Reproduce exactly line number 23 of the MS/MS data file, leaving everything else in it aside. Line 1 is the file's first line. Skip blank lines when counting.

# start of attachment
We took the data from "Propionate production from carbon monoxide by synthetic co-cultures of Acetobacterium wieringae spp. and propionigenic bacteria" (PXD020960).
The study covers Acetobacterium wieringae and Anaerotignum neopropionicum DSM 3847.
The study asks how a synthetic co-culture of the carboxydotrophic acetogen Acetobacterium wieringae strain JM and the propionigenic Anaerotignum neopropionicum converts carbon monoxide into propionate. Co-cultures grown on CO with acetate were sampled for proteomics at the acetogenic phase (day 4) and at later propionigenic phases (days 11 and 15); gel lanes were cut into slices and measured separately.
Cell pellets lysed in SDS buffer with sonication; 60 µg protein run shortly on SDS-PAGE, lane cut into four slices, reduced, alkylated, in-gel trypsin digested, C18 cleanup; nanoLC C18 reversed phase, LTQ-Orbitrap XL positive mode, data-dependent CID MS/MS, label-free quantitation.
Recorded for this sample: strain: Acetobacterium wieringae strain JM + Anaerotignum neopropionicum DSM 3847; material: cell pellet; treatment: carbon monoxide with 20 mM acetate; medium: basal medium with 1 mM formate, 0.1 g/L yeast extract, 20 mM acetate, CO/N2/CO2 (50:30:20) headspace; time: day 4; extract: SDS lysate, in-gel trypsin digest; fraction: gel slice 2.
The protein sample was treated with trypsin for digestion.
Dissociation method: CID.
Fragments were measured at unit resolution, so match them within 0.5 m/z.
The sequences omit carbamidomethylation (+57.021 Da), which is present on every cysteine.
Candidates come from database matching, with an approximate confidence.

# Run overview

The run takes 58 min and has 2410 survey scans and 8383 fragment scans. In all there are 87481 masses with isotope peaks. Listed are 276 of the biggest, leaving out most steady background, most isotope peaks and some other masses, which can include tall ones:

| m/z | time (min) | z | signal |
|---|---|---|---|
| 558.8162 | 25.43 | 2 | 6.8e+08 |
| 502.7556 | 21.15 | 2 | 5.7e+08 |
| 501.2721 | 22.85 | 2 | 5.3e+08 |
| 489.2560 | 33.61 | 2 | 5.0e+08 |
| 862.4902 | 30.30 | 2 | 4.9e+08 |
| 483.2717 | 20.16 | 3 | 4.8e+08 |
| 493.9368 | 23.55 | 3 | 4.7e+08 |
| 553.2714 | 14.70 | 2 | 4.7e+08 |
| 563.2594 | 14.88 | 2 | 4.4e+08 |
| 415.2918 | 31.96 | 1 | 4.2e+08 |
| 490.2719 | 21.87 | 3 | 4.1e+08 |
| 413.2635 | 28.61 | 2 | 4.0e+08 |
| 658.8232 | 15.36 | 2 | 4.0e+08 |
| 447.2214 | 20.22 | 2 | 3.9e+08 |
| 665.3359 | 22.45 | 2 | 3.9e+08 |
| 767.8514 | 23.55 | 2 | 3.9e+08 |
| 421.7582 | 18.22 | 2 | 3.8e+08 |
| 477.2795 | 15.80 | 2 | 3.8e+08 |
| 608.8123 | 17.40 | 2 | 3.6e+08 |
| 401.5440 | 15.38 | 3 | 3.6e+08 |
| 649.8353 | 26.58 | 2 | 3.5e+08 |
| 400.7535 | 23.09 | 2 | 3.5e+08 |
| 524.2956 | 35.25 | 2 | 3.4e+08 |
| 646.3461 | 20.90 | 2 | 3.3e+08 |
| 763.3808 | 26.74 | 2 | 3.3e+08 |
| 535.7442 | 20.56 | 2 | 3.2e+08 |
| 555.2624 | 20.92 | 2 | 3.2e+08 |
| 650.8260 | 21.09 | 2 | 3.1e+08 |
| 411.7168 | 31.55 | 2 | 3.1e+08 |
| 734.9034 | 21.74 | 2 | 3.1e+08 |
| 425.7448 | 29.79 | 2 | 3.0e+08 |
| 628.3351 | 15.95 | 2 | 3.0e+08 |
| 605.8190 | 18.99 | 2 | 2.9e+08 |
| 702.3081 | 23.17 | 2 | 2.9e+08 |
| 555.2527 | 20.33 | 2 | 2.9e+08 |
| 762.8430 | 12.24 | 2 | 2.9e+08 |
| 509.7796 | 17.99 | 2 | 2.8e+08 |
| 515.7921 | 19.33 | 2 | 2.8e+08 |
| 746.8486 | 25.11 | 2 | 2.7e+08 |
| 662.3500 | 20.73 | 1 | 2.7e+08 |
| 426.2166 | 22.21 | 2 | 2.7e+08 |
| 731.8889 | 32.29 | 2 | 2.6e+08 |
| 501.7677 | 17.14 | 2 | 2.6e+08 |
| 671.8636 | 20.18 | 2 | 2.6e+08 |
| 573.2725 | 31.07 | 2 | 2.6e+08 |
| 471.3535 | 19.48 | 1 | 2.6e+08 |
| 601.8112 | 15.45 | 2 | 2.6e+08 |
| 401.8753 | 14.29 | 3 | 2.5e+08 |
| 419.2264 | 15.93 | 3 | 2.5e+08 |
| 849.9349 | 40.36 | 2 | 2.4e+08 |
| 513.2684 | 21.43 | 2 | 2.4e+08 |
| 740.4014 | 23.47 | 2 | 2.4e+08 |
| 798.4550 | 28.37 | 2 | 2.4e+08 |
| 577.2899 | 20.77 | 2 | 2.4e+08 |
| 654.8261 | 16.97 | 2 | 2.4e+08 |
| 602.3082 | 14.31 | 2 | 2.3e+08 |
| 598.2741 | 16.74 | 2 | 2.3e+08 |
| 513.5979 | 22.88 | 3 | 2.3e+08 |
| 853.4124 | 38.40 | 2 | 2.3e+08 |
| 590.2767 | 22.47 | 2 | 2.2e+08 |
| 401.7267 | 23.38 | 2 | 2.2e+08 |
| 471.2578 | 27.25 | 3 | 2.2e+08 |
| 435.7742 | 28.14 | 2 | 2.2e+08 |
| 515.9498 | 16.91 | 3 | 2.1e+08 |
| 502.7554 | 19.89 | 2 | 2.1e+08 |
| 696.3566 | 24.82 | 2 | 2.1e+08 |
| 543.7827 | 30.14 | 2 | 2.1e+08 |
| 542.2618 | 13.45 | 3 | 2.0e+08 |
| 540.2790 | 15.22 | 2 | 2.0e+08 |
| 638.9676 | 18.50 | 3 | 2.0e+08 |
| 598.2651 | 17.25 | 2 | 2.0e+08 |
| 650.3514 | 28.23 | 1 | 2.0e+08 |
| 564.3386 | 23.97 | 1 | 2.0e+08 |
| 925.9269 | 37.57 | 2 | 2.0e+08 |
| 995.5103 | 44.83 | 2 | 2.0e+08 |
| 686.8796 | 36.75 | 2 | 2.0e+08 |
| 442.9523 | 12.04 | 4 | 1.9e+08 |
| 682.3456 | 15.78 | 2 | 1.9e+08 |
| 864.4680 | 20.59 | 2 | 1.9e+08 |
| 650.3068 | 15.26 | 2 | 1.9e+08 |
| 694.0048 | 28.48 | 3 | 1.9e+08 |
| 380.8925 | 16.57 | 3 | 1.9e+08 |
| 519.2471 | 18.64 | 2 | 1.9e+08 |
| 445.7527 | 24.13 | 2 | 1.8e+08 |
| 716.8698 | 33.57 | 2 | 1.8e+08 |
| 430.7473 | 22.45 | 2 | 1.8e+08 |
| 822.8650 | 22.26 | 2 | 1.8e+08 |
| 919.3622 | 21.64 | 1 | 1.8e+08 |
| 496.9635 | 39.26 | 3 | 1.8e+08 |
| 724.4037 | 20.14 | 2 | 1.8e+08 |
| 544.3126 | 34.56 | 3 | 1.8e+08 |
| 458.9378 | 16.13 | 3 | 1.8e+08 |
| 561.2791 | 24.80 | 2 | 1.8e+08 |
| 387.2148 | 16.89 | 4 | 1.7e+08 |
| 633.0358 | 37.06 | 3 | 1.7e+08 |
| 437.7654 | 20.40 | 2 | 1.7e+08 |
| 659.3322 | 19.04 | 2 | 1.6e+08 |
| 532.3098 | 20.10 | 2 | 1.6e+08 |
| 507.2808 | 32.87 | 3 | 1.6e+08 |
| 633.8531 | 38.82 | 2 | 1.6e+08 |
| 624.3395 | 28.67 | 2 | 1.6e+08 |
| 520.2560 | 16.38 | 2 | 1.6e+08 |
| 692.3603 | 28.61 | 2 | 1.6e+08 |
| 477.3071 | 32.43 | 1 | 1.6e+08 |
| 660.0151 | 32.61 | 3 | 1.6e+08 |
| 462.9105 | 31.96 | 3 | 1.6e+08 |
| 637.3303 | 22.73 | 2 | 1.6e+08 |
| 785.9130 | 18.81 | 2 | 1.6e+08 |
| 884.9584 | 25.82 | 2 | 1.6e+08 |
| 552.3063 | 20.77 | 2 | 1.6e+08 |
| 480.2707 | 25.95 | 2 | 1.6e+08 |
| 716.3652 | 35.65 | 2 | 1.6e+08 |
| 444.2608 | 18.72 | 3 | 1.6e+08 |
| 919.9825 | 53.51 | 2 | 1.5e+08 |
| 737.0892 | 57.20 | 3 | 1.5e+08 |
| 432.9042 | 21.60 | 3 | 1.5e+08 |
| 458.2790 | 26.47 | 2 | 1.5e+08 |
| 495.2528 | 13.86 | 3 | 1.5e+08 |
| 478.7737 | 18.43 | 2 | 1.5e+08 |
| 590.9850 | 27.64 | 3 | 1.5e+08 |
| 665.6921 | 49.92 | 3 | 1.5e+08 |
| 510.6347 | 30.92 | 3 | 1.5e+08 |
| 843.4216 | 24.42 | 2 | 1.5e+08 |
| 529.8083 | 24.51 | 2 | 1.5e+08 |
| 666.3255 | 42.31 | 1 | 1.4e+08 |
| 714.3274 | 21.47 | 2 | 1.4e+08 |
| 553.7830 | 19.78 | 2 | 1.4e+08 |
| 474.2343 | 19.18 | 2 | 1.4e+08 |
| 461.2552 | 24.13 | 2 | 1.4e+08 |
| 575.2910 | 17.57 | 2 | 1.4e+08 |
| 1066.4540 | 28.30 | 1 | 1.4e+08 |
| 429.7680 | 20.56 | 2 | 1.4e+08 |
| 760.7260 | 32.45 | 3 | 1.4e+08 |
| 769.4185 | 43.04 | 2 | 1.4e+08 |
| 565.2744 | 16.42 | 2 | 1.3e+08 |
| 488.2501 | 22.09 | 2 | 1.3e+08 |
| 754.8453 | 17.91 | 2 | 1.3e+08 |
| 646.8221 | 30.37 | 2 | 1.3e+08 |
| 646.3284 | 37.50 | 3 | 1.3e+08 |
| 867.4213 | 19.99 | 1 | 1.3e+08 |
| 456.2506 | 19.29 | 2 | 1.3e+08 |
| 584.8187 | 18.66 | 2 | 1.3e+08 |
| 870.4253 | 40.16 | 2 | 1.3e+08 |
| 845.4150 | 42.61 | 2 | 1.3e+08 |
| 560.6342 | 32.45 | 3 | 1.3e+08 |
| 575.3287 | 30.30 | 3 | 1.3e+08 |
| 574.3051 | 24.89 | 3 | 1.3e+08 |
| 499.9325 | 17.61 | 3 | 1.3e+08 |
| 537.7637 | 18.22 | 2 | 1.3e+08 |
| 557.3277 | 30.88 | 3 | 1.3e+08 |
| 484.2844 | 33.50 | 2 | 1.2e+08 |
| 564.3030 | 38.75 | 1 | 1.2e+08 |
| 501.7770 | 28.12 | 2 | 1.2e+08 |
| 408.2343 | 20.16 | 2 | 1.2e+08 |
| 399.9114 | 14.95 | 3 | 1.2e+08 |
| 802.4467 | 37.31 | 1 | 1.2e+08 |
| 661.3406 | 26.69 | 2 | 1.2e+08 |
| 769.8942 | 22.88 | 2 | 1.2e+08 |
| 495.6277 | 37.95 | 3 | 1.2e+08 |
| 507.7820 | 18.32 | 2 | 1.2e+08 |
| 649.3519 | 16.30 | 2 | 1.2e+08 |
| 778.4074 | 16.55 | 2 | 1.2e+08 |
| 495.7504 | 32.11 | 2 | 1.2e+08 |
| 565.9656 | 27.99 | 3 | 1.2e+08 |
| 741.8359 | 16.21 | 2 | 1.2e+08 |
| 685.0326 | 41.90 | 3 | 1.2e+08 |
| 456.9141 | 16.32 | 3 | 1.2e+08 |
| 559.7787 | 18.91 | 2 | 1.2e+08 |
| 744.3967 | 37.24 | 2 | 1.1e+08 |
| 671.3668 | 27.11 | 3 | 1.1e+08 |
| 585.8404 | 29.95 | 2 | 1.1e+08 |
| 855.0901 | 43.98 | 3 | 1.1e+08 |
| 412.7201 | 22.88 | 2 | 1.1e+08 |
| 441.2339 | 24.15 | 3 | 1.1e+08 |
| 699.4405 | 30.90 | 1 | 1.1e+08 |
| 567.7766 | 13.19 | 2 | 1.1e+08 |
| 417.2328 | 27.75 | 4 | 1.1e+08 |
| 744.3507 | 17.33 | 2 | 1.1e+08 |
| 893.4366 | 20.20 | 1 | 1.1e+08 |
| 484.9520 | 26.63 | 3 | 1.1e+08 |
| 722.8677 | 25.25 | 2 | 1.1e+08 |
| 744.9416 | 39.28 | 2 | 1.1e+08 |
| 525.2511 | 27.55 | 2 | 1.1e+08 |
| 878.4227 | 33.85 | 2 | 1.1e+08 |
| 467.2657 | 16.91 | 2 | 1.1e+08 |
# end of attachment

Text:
| 563.2594 | 14.88 | 2 | 4.4e+08 |